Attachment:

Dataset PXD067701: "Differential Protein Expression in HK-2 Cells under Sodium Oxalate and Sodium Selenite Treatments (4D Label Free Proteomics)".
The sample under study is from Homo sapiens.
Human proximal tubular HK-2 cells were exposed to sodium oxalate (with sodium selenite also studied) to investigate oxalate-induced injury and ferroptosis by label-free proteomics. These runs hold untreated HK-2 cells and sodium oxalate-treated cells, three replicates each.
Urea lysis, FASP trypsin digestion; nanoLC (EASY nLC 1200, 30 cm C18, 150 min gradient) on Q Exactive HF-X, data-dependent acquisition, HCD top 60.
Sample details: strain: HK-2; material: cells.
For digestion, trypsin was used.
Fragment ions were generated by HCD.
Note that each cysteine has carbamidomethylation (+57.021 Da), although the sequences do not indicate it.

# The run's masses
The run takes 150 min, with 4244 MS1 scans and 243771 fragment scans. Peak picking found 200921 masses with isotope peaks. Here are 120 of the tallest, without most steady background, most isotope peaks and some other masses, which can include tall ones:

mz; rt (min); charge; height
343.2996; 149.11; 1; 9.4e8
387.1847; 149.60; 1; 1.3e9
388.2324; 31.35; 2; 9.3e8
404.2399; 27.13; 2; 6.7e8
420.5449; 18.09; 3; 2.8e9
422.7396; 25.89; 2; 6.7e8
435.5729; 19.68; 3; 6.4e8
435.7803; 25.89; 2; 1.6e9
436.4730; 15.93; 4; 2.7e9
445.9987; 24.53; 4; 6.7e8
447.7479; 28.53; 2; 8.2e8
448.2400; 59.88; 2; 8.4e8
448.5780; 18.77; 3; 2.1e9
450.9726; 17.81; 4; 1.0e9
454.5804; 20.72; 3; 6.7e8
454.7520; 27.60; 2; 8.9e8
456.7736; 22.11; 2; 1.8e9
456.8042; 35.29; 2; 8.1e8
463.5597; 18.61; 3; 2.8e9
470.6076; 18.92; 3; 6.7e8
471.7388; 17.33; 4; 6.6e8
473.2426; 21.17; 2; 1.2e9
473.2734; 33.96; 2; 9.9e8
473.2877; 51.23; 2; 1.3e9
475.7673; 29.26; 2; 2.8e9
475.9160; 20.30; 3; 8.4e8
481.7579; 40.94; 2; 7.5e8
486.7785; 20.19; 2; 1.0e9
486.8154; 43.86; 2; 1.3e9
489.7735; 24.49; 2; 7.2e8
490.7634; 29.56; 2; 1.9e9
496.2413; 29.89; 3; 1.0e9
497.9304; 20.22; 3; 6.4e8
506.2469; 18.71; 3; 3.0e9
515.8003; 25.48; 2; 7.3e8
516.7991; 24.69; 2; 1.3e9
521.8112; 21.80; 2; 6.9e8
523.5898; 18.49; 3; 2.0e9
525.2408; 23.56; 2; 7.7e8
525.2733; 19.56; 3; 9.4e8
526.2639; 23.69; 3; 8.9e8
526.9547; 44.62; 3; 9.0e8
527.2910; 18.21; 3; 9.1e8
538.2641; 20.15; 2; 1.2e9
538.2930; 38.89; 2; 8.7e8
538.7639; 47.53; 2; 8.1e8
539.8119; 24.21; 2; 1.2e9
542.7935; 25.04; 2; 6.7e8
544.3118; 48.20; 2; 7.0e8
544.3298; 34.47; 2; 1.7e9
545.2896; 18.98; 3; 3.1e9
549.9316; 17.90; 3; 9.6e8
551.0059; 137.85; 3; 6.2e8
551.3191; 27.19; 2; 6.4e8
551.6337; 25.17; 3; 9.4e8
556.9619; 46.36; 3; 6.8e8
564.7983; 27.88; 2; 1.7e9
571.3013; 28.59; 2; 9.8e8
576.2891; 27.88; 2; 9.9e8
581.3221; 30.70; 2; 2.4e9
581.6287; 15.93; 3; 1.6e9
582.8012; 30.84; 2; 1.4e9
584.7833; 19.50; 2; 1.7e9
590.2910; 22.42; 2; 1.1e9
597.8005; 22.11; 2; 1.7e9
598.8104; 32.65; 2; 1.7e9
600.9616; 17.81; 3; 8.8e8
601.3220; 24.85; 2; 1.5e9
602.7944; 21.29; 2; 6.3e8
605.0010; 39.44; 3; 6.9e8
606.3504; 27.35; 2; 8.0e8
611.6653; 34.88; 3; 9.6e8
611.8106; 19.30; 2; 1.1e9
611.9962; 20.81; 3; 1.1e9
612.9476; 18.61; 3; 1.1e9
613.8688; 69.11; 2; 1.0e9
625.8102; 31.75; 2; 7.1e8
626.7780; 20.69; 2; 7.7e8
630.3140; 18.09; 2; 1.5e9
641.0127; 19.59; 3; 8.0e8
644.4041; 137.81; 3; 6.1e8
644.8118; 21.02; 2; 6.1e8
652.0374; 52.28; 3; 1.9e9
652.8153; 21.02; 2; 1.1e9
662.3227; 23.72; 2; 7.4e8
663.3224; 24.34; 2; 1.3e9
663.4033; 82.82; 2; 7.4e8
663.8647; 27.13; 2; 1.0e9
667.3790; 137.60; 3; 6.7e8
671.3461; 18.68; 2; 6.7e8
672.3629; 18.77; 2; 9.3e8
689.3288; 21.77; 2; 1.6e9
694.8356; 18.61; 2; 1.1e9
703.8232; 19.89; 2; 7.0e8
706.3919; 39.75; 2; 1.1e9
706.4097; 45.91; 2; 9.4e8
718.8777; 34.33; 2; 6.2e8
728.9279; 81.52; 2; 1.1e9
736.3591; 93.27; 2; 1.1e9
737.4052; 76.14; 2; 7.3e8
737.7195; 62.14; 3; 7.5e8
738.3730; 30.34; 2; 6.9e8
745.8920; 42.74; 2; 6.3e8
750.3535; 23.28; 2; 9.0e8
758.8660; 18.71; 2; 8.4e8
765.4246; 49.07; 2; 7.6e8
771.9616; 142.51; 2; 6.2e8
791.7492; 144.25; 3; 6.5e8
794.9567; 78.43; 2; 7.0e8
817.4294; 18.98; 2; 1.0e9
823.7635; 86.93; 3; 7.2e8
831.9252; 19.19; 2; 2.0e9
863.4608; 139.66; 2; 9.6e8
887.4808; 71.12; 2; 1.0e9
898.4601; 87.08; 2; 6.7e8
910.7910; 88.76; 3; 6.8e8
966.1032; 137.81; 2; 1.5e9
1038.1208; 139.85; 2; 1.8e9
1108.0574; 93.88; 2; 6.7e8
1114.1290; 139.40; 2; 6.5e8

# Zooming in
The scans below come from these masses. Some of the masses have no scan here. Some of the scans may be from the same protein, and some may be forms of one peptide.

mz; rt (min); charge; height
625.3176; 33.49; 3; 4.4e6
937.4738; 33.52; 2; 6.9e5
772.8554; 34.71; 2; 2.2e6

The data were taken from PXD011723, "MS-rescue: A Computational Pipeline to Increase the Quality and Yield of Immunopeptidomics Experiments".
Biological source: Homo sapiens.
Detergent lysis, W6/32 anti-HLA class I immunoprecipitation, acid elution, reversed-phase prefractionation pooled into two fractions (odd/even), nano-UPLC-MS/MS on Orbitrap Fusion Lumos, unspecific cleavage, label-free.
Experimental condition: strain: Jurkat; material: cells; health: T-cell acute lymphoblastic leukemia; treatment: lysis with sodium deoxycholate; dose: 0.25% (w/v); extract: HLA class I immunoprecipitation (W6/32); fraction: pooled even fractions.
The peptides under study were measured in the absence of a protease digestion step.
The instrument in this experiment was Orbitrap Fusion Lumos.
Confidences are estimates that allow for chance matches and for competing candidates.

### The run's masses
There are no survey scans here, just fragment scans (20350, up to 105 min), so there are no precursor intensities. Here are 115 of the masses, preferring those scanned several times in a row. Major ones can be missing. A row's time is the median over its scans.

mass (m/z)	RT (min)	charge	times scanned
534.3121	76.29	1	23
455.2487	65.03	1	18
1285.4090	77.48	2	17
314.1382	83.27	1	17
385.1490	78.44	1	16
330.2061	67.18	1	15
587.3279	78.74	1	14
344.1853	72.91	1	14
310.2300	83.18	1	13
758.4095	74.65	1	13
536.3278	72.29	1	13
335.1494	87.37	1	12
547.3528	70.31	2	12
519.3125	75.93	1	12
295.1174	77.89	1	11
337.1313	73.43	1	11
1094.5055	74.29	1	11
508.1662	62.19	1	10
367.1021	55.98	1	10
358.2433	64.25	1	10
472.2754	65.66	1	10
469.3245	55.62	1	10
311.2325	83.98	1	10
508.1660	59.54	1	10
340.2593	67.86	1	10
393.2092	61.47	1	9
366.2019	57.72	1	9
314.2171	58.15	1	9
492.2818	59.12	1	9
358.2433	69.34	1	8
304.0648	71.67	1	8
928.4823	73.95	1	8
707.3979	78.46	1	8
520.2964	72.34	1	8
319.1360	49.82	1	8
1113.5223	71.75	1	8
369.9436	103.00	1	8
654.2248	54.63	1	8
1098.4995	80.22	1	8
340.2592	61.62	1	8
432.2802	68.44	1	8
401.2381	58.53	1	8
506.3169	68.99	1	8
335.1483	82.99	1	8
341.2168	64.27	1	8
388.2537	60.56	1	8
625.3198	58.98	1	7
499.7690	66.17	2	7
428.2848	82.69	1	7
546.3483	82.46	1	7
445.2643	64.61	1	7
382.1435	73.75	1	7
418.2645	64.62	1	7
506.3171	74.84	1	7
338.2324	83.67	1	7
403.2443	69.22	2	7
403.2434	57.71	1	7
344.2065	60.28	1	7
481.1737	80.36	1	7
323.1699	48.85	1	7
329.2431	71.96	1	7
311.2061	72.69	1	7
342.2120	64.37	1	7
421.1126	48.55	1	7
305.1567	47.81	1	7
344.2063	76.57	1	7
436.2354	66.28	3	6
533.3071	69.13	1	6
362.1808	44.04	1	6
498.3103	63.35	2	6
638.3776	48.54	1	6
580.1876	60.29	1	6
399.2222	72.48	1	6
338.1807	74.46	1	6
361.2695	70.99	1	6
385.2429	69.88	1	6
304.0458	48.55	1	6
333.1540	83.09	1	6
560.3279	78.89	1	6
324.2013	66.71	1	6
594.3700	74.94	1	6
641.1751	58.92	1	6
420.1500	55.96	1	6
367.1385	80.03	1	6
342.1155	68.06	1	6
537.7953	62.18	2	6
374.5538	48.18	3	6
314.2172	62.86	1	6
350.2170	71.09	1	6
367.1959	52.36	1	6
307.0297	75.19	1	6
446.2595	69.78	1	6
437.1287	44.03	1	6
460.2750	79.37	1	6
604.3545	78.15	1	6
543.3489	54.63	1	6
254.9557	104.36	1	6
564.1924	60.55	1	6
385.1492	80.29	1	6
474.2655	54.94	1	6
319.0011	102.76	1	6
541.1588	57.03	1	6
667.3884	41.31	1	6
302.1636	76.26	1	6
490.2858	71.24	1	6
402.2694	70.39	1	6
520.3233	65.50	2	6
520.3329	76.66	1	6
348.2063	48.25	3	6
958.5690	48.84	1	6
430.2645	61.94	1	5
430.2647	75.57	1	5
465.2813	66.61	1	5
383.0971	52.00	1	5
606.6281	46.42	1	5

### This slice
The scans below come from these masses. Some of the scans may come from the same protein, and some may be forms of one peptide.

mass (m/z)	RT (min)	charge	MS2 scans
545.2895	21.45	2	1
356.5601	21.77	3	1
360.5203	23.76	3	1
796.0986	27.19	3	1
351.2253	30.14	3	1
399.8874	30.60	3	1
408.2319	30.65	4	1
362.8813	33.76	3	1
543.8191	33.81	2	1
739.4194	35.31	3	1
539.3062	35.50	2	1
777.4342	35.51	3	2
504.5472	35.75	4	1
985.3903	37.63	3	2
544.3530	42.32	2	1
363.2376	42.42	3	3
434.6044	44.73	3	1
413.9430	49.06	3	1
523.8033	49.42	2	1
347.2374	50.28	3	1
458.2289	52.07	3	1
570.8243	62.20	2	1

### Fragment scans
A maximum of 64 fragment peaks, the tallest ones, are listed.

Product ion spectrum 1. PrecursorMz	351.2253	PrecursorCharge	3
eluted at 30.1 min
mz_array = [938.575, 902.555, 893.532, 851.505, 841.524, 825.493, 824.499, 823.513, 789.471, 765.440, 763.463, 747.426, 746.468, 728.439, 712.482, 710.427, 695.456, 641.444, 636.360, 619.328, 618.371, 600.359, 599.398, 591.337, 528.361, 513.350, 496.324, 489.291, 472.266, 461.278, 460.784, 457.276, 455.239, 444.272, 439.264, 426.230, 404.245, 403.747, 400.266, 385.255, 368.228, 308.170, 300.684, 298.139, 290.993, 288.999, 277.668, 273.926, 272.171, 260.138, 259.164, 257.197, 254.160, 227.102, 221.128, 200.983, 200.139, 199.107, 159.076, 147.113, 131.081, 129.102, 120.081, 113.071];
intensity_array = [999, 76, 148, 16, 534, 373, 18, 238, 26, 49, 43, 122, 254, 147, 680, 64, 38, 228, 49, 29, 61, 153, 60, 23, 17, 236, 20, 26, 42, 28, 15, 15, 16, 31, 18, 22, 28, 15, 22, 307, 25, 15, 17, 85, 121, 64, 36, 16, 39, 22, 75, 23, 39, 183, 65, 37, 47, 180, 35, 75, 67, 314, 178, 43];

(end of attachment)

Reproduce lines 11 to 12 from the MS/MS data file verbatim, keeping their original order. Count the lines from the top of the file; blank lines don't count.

mz; rt (min); charge; height
343.2996; 149.11; 1; 9.4e8